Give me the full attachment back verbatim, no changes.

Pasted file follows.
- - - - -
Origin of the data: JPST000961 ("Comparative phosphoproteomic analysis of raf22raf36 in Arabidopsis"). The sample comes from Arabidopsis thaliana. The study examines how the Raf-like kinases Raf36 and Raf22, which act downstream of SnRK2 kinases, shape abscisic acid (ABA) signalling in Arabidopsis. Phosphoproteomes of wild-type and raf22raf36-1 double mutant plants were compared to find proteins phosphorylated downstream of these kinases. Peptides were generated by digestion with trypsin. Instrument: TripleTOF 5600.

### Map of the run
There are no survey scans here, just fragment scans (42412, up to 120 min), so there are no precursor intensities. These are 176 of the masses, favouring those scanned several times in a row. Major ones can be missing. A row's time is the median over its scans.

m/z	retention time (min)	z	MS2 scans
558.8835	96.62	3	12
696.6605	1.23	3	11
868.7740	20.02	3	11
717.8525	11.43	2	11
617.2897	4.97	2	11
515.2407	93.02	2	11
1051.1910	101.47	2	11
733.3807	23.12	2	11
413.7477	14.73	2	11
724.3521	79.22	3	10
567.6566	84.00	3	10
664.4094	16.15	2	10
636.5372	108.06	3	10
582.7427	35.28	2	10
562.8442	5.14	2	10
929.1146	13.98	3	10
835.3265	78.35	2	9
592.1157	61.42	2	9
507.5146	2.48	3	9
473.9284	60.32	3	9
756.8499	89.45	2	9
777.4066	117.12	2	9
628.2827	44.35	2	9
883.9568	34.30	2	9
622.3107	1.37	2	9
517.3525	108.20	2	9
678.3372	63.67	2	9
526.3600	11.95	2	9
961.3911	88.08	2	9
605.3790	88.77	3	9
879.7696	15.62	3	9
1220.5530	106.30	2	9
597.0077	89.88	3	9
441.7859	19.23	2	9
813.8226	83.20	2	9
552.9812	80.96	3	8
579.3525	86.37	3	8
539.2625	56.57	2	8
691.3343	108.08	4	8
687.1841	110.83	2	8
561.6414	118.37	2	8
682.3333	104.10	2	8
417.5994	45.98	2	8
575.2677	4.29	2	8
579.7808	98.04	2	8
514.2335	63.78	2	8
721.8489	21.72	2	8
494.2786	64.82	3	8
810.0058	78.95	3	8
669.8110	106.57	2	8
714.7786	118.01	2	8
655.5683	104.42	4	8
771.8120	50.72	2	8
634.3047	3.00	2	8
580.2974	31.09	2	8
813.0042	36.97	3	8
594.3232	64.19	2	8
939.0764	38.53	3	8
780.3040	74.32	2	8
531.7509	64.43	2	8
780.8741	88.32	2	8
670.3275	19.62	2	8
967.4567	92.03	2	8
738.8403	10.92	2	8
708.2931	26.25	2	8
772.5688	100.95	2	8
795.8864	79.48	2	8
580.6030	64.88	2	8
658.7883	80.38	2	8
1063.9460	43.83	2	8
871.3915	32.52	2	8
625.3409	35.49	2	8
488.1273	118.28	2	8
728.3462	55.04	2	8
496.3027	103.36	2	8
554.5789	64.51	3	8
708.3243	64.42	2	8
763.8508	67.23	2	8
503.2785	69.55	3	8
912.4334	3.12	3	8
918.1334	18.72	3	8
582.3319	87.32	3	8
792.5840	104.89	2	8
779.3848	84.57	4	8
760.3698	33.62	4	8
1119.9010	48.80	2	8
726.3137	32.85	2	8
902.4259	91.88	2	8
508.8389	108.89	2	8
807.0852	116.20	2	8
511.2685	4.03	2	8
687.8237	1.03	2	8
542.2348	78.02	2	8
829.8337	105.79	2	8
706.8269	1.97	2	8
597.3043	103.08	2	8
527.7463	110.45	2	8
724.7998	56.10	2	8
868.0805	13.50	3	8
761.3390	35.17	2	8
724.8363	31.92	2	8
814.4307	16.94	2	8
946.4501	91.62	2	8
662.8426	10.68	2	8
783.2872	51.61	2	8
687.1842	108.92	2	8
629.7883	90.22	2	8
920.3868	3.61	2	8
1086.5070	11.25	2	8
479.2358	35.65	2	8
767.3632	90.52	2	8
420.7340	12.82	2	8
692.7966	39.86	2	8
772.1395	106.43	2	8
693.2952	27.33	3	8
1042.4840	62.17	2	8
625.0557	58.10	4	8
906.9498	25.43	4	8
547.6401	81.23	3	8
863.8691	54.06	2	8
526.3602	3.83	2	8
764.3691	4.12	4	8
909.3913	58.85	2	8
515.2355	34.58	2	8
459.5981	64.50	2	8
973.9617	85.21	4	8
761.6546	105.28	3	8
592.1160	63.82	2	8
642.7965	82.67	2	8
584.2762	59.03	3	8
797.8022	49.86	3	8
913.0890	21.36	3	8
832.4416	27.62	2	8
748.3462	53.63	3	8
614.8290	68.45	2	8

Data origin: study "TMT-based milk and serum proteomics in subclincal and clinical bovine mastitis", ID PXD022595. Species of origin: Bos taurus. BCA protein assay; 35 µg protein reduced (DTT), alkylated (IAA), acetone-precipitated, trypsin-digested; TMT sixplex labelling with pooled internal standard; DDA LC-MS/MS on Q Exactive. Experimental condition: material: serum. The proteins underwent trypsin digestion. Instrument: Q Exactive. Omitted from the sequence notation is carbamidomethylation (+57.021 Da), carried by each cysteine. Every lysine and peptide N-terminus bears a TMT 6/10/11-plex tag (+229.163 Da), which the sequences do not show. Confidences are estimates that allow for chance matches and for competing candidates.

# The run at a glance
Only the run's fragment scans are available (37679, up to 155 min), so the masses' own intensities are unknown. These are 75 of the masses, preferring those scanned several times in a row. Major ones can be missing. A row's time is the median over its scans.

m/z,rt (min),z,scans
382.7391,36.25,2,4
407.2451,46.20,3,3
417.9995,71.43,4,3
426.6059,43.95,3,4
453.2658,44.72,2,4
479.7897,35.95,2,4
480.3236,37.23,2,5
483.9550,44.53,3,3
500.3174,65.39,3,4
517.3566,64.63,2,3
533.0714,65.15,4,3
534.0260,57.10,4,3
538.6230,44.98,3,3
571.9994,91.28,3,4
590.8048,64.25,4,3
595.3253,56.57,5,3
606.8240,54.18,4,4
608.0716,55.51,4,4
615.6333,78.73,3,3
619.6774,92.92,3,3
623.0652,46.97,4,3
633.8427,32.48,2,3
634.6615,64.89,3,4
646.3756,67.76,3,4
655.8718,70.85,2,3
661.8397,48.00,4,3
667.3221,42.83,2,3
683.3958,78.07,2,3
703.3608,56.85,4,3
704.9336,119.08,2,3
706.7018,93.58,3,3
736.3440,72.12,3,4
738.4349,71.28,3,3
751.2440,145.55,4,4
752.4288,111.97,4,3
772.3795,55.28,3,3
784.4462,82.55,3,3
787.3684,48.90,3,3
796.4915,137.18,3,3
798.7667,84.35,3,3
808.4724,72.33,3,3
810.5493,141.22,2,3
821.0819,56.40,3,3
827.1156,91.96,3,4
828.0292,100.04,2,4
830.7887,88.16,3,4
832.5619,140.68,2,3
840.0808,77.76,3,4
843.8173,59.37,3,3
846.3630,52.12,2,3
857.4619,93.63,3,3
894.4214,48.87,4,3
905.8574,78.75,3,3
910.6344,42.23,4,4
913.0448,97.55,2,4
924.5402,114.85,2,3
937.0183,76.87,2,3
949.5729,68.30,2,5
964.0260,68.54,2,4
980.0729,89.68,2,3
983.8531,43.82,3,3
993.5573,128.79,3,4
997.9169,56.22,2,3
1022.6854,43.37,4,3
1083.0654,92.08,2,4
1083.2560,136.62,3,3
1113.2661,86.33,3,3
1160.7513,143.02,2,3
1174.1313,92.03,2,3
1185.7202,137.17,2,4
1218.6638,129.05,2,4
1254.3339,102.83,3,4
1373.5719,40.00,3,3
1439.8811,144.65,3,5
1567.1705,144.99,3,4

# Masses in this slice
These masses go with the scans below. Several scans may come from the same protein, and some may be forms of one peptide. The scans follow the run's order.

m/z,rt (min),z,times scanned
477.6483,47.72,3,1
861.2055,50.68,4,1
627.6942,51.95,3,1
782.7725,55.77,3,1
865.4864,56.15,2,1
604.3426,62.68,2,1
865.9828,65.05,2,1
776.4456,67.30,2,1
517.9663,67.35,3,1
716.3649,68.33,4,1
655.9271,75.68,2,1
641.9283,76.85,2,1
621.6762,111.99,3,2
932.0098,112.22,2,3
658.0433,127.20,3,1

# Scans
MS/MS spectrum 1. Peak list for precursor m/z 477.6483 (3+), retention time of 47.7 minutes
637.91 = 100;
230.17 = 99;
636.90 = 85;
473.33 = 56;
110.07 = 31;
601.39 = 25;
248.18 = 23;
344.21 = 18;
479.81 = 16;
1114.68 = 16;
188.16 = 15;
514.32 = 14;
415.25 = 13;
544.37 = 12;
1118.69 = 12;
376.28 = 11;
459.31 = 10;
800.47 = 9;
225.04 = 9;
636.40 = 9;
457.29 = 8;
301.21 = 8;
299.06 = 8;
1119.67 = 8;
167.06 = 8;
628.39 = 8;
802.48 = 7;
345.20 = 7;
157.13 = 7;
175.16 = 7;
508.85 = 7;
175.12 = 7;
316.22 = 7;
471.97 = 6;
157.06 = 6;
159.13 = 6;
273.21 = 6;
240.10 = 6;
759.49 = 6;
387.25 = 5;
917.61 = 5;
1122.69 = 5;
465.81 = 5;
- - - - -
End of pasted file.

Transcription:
Origin of the data: JPST000961 ("Comparative phosphoproteomic analysis of raf22raf36 in Arabidopsis"). The sample comes from Arabidopsis thaliana. The study examines how the Raf-like kinases Raf36 and Raf22, which act downstream of SnRK2 kinases, shape abscisic acid (ABA) signalling in Arabidopsis. Phosphoproteomes of wild-type and raf22raf36-1 double mutant plants were compared to find proteins phosphorylated downstream of these kinases. Peptides were generated by digestion with trypsin. Instrument: TripleTOF 5600.

### Map of the run
There are no survey scans here, just fragment scans (42412, up to 120 min), so there are no precursor intensities. These are 176 of the masses, favouring those scanned several times in a row. Major ones can be missing. A row's time is the median over its scans.

m/z	retention time (min)	z	MS2 scans
558.8835	96.62	3	12
696.6605	1.23	3	11
868.7740	20.02	3	11
717.8525	11.43	2	11
617.2897	4.97	2	11
515.2407	93.02	2	11
1051.1910	101.47	2	11
733.3807	23.12	2	11
413.7477	14.73	2	11
724.3521	79.22	3	10
567.6566	84.00	3	10
664.4094	16.15	2	10
636.5372	108.06	3	10
582.7427	35.28	2	10
562.8442	5.14	2	10
929.1146	13.98	3	10
835.3265	78.35	2	9
592.1157	61.42	2	9
507.5146	2.48	3	9
473.9284	60.32	3	9
756.8499	89.45	2	9
777.4066	117.12	2	9
628.2827	44.35	2	9
883.9568	34.30	2	9
622.3107	1.37	2	9
517.3525	108.20	2	9
678.3372	63.67	2	9
526.3600	11.95	2	9
961.3911	88.08	2	9
605.3790	88.77	3	9
879.7696	15.62	3	9
1220.5530	106.30	2	9
597.0077	89.88	3	9
441.7859	19.23	2	9
813.8226	83.20	2	9
552.9812	80.96	3	8
579.3525	86.37	3	8
539.2625	56.57	2	8
691.3343	108.08	4	8
687.1841	110.83	2	8
561.6414	118.37	2	8
682.3333	104.10	2	8
417.5994	45.98	2	8
575.2677	4.29	2	8
579.7808	98.04	2	8
514.2335	63.78	2	8
721.8489	21.72	2	8
494.2786	64.82	3	8
810.0058	78.95	3	8
669.8110	106.57	2	8
714.7786	118.01	2	8
655.5683	104.42	4	8
771.8120	50.72	2	8
634.3047	3.00	2	8
580.2974	31.09	2	8
813.0042	36.97	3	8
594.3232	64.19	2	8
939.0764	38.53	3	8
780.3040	74.32	2	8
531.7509	64.43	2	8
780.8741	88.32	2	8
670.3275	19.62	2	8
967.4567	92.03	2	8
738.8403	10.92	2	8
708.2931	26.25	2	8
772.5688	100.95	2	8
795.8864	79.48	2	8
580.6030	64.88	2	8
658.7883	80.38	2	8
1063.9460	43.83	2	8
871.3915	32.52	2	8
625.3409	35.49	2	8
488.1273	118.28	2	8
728.3462	55.04	2	8
496.3027	103.36	2	8
554.5789	64.51	3	8
708.3243	64.42	2	8
763.8508	67.23	2	8
503.2785	69.55	3	8
912.4334	3.12	3	8
918.1334	18.72	3	8
582.3319	87.32	3	8
792.5840	104.89	2	8
779.3848	84.57	4	8
760.3698	33.62	4	8
1119.9010	48.80	2	8
726.3137	32.85	2	8
902.4259	91.88	2	8
508.8389	108.89	2	8
807.0852	116.20	2	8
511.2685	4.03	2	8
687.8237	1.03	2	8
542.2348	78.02	2	8
829.8337	105.79	2	8
706.8269	1.97	2	8
597.3043	103.08	2	8
527.7463	110.45	2	8
724.7998	56.10	2	8
868.0805	13.50	3	8
761.3390	35.17	2	8
724.8363	31.92	2	8
814.4307	16.94	2	8
946.4501	91.62	2	8
662.8426	10.68	2	8
783.2872	51.61	2	8
687.1842	108.92	2	8
629.7883	90.22	2	8
920.3868	3.61	2	8
1086.5070	11.25	2	8
479.2358	35.65	2	8
767.3632	90.52	2	8
420.7340	12.82	2	8
692.7966	39.86	2	8
772.1395	106.43	2	8
693.2952	27.33	3	8
1042.4840	62.17	2	8
625.0557	58.10	4	8
906.9498	25.43	4	8
547.6401	81.23	3	8
863.8691	54.06	2	8
526.3602	3.83	2	8
764.3691	4.12	4	8
909.3913	58.85	2	8
515.2355	34.58	2	8
459.5981	64.50	2	8
973.9617	85.21	4	8
761.6546	105.28	3	8
592.1160	63.82	2	8
642.7965	82.67	2	8
584.2762	59.03	3	8
797.8022	49.86	3	8
913.0890	21.36	3	8
832.4416	27.62	2	8
748.3462	53.63	3	8
614.8290	68.45	2	8

Data origin: study "TMT-based milk and serum proteomics in subclincal and clinical bovine mastitis", ID PXD022595. Species of origin: Bos taurus. BCA protein assay; 35 µg protein reduced (DTT), alkylated (IAA), acetone-precipitated, trypsin-digested; TMT sixplex labelling with pooled internal standard; DDA LC-MS/MS on Q Exactive. Experimental condition: material: serum. The proteins underwent trypsin digestion. Instrument: Q Exactive. Omitted from the sequence notation is carbamidomethylation (+57.021 Da), carried by each cysteine. Every lysine and peptide N-terminus bears a TMT 6/10/11-plex tag (+229.163 Da), which the sequences do not show. Confidences are estimates that allow for chance matches and for competing candidates.

# The run at a glance
Only the run's fragment scans are available (37679, up to 155 min), so the masses' own intensities are unknown. These are 75 of the masses, preferring those scanned several times in a row. Major ones can be missing. A row's time is the median over its scans.

m/z,rt (min),z,scans
382.7391,36.25,2,4
407.2451,46.20,3,3
417.9995,71.43,4,3
426.6059,43.95,3,4
453.2658,44.72,2,4
479.7897,35.95,2,4
480.3236,37.23,2,5
483.9550,44.53,3,3
500.3174,65.39,3,4
517.3566,64.63,2,3
533.0714,65.15,4,3
534.0260,57.10,4,3
538.6230,44.98,3,3
571.9994,91.28,3,4
590.8048,64.25,4,3
595.3253,56.57,5,3
606.8240,54.18,4,4
608.0716,55.51,4,4
615.6333,78.73,3,3
619.6774,92.92,3,3
623.0652,46.97,4,3
633.8427,32.48,2,3
634.6615,64.89,3,4
646.3756,67.76,3,4
655.8718,70.85,2,3
661.8397,48.00,4,3
667.3221,42.83,2,3
683.3958,78.07,2,3
703.3608,56.85,4,3
704.9336,119.08,2,3
706.7018,93.58,3,3
736.3440,72.12,3,4
738.4349,71.28,3,3
751.2440,145.55,4,4
752.4288,111.97,4,3
772.3795,55.28,3,3
784.4462,82.55,3,3
787.3684,48.90,3,3
796.4915,137.18,3,3
798.7667,84.35,3,3
808.4724,72.33,3,3
810.5493,141.22,2,3
821.0819,56.40,3,3
827.1156,91.96,3,4
828.0292,100.04,2,4
830.7887,88.16,3,4
832.5619,140.68,2,3
840.0808,77.76,3,4
843.8173,59.37,3,3
846.3630,52.12,2,3
857.4619,93.63,3,3
894.4214,48.87,4,3
905.8574,78.75,3,3
910.6344,42.23,4,4
913.0448,97.55,2,4
924.5402,114.85,2,3
937.0183,76.87,2,3
949.5729,68.30,2,5
964.0260,68.54,2,4
980.0729,89.68,2,3
983.8531,43.82,3,3
993.5573,128.79,3,4
997.9169,56.22,2,3
1022.6854,43.37,4,3
1083.0654,92.08,2,4
1083.2560,136.62,3,3
1113.2661,86.33,3,3
1160.7513,143.02,2,3
1174.1313,92.03,2,3
1185.7202,137.17,2,4
1218.6638,129.05,2,4
1254.3339,102.83,3,4
1373.5719,40.00,3,3
1439.8811,144.65,3,5
1567.1705,144.99,3,4

# Masses in this slice
These masses go with the scans below. Several scans may come from the same protein, and some may be forms of one peptide. The scans follow the run's order.

m/z,rt (min),z,times scanned
477.6483,47.72,3,1
861.2055,50.68,4,1
627.6942,51.95,3,1
782.7725,55.77,3,1
865.4864,56.15,2,1
604.3426,62.68,2,1
865.9828,65.05,2,1
776.4456,67.30,2,1
517.9663,67.35,3,1
716.3649,68.33,4,1
655.9271,75.68,2,1
641.9283,76.85,2,1
621.6762,111.99,3,2
932.0098,112.22,2,3
658.0433,127.20,3,1

# Scans
MS/MS spectrum 1. Peak list for precursor m/z 477.6483 (3+), retention time of 47.7 minutes
637.91 = 100;
230.17 = 99;
636.90 = 85;
473.33 = 56;
110.07 = 31;
601.39 = 25;
248.18 = 23;
344.21 = 18;
479.81 = 16;
1114.68 = 16;
188.16 = 15;
514.32 = 14;
415.25 = 13;
544.37 = 12;
1118.69 = 12;
376.28 = 11;
459.31 = 10;
800.47 = 9;
225.04 = 9;
636.40 = 9;
457.29 = 8;
301.21 = 8;
299.06 = 8;
1119.67 = 8;
167.06 = 8;
628.39 = 8;
802.48 = 7;
345.20 = 7;
157.13 = 7;
175.16 = 7;
508.85 = 7;
175.12 = 7;
316.22 = 7;
471.97 = 6;
157.06 = 6;
159.13 = 6;
273.21 = 6;
240.10 = 6;
759.49 = 6;
387.25 = 5;
917.61 = 5;
1122.69 = 5;
465.81 = 5;